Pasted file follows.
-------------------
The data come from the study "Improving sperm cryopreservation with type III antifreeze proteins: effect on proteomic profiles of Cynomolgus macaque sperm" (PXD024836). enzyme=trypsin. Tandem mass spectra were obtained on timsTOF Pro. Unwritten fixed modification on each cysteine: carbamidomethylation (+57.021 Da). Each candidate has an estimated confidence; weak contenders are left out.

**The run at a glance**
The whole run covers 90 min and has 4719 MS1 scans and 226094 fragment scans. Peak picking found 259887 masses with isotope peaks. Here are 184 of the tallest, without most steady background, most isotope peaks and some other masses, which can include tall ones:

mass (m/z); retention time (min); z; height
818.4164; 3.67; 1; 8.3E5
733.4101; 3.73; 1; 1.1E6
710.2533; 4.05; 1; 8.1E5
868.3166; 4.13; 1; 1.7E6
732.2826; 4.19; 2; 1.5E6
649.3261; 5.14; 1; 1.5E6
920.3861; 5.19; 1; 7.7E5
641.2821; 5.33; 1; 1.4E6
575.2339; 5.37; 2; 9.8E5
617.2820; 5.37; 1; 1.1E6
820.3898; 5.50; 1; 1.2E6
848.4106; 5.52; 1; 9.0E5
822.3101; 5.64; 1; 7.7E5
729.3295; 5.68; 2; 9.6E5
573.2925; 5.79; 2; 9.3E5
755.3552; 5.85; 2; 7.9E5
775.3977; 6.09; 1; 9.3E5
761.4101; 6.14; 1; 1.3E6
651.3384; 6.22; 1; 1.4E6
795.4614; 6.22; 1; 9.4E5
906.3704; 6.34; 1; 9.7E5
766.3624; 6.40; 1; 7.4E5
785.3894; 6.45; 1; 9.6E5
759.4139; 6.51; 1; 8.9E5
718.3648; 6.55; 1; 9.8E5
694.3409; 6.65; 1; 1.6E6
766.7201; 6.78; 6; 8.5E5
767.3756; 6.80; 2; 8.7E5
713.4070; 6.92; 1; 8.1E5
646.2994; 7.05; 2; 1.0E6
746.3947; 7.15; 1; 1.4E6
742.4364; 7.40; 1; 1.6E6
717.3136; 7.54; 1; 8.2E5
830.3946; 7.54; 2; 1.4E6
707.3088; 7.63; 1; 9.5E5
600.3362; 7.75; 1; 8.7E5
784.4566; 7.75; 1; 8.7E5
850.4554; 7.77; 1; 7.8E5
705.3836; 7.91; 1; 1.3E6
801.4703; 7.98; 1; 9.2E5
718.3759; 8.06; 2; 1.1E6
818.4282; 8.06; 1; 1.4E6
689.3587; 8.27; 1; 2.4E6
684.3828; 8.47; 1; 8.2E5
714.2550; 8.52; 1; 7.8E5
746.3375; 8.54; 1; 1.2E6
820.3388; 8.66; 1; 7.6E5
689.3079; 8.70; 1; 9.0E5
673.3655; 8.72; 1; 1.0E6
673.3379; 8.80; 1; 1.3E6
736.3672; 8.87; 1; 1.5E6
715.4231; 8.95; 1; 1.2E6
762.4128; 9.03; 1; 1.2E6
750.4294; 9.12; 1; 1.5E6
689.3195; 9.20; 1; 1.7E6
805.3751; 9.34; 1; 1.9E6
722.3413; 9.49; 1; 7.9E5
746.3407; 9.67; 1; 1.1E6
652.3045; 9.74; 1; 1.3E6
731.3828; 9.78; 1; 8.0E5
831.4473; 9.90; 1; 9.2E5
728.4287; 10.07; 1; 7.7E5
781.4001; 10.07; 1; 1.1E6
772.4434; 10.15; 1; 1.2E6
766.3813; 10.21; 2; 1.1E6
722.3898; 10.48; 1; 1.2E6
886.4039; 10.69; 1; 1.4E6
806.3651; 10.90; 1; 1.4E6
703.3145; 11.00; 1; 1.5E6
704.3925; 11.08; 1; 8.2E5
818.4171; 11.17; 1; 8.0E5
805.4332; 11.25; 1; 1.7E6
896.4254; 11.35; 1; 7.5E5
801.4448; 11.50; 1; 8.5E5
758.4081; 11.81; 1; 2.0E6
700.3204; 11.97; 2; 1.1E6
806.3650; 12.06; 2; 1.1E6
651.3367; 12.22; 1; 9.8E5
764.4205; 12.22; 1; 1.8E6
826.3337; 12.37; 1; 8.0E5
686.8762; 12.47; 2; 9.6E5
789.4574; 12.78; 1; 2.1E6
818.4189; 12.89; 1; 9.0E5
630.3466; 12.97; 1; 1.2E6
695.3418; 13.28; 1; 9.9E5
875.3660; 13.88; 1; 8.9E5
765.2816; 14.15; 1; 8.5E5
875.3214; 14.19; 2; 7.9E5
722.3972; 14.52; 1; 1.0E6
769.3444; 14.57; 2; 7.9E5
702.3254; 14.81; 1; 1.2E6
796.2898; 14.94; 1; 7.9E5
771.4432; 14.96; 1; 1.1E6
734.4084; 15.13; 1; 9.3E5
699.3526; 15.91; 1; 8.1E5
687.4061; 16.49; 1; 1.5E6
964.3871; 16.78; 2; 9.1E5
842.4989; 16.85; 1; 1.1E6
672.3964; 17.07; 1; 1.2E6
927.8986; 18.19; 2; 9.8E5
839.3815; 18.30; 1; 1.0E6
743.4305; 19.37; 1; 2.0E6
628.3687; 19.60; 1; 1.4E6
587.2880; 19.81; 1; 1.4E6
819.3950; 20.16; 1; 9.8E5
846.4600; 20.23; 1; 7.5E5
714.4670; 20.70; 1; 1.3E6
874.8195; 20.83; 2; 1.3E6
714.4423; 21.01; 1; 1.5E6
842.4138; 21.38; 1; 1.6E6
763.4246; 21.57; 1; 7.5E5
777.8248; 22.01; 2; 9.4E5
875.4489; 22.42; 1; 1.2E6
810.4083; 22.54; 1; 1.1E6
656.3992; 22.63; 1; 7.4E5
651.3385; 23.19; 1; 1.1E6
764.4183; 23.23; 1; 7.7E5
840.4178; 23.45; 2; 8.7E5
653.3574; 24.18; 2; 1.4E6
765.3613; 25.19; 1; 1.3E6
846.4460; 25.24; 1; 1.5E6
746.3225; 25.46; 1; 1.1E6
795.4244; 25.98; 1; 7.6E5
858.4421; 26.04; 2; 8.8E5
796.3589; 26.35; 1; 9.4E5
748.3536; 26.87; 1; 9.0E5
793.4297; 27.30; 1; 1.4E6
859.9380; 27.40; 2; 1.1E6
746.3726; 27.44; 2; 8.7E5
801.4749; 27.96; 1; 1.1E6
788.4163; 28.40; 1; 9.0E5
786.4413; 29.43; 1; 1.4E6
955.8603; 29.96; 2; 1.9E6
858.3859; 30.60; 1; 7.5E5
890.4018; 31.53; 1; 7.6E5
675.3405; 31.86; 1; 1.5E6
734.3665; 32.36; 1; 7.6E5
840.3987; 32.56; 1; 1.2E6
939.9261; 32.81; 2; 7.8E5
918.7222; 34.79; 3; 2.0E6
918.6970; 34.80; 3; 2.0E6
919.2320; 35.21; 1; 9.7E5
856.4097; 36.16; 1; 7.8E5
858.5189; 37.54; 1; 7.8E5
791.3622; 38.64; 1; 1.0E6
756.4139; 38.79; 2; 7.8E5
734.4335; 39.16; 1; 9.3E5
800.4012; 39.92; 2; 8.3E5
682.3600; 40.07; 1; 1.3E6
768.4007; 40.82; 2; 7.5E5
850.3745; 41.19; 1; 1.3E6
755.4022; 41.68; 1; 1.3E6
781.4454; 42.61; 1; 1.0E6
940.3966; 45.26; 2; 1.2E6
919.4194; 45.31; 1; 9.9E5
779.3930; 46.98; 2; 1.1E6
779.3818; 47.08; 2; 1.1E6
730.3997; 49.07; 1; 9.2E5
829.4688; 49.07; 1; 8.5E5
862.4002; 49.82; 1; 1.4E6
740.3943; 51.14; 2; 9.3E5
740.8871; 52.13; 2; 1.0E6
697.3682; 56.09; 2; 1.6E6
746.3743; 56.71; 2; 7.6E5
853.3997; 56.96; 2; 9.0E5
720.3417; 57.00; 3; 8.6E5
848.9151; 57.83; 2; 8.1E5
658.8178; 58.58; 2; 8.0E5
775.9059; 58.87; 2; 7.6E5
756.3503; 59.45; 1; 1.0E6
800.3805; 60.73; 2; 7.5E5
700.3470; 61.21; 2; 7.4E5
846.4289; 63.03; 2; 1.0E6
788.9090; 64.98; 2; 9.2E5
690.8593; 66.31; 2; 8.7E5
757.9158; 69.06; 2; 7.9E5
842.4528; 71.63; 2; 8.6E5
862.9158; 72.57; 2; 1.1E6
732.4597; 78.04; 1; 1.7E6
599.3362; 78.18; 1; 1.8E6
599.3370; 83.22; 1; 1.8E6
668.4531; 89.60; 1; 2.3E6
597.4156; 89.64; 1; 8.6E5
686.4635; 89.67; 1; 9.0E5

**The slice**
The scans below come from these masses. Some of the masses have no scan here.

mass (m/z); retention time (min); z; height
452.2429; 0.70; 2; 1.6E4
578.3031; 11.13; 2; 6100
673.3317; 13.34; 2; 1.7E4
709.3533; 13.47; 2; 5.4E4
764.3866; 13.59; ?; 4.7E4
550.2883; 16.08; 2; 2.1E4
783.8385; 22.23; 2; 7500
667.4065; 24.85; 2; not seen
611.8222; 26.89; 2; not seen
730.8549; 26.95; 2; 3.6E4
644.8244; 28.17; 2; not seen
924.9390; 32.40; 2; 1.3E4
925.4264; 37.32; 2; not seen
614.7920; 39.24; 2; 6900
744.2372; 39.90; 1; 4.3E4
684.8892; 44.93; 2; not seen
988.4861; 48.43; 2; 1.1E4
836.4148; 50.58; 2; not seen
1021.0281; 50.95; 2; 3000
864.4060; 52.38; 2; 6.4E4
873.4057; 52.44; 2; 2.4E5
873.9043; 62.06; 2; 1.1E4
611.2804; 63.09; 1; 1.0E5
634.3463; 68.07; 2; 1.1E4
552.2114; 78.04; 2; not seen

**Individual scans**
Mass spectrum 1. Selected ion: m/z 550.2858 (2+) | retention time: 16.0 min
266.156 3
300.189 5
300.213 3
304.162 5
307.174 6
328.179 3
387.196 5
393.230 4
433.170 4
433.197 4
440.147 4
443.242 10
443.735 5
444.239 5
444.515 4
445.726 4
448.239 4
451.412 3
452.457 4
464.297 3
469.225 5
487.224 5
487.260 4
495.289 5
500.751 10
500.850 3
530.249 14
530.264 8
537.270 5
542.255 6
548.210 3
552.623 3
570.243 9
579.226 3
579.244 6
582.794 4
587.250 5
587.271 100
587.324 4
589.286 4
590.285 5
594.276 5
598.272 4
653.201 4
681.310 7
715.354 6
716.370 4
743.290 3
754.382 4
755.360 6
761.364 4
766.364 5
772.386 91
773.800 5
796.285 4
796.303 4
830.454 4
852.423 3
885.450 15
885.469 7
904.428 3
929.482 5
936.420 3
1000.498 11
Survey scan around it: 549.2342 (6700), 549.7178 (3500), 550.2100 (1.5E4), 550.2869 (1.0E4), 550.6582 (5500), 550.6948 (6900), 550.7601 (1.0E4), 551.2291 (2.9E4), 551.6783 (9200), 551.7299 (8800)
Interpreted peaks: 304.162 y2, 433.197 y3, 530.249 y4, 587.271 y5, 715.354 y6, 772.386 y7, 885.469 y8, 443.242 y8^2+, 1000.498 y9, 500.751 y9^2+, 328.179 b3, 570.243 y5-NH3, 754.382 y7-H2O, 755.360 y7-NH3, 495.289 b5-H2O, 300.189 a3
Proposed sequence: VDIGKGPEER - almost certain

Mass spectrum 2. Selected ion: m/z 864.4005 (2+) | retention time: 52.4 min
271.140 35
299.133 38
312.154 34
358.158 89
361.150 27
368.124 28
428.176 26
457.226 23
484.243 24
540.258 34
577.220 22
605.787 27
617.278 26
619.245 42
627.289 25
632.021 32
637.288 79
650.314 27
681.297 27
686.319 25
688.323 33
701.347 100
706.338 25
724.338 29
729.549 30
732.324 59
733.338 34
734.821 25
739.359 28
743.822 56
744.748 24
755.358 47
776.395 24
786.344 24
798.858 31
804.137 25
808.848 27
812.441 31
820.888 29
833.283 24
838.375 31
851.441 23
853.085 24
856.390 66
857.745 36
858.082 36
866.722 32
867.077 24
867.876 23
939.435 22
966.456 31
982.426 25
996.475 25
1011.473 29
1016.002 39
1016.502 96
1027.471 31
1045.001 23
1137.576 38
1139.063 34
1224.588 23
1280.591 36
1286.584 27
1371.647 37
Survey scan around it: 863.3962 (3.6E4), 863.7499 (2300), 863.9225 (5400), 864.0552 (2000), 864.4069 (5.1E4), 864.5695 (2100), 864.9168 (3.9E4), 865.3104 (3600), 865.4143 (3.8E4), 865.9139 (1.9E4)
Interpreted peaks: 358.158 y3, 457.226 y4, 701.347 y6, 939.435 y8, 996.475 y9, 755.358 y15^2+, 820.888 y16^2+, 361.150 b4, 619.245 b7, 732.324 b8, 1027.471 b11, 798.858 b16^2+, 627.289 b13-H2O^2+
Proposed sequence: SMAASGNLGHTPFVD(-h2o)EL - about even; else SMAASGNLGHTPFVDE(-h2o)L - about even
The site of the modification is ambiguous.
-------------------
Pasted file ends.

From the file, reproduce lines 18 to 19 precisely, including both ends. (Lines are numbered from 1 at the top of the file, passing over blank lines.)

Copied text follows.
729.3295; 5.68; 2; 9.6E5
573.2925; 5.79; 2; 9.3E5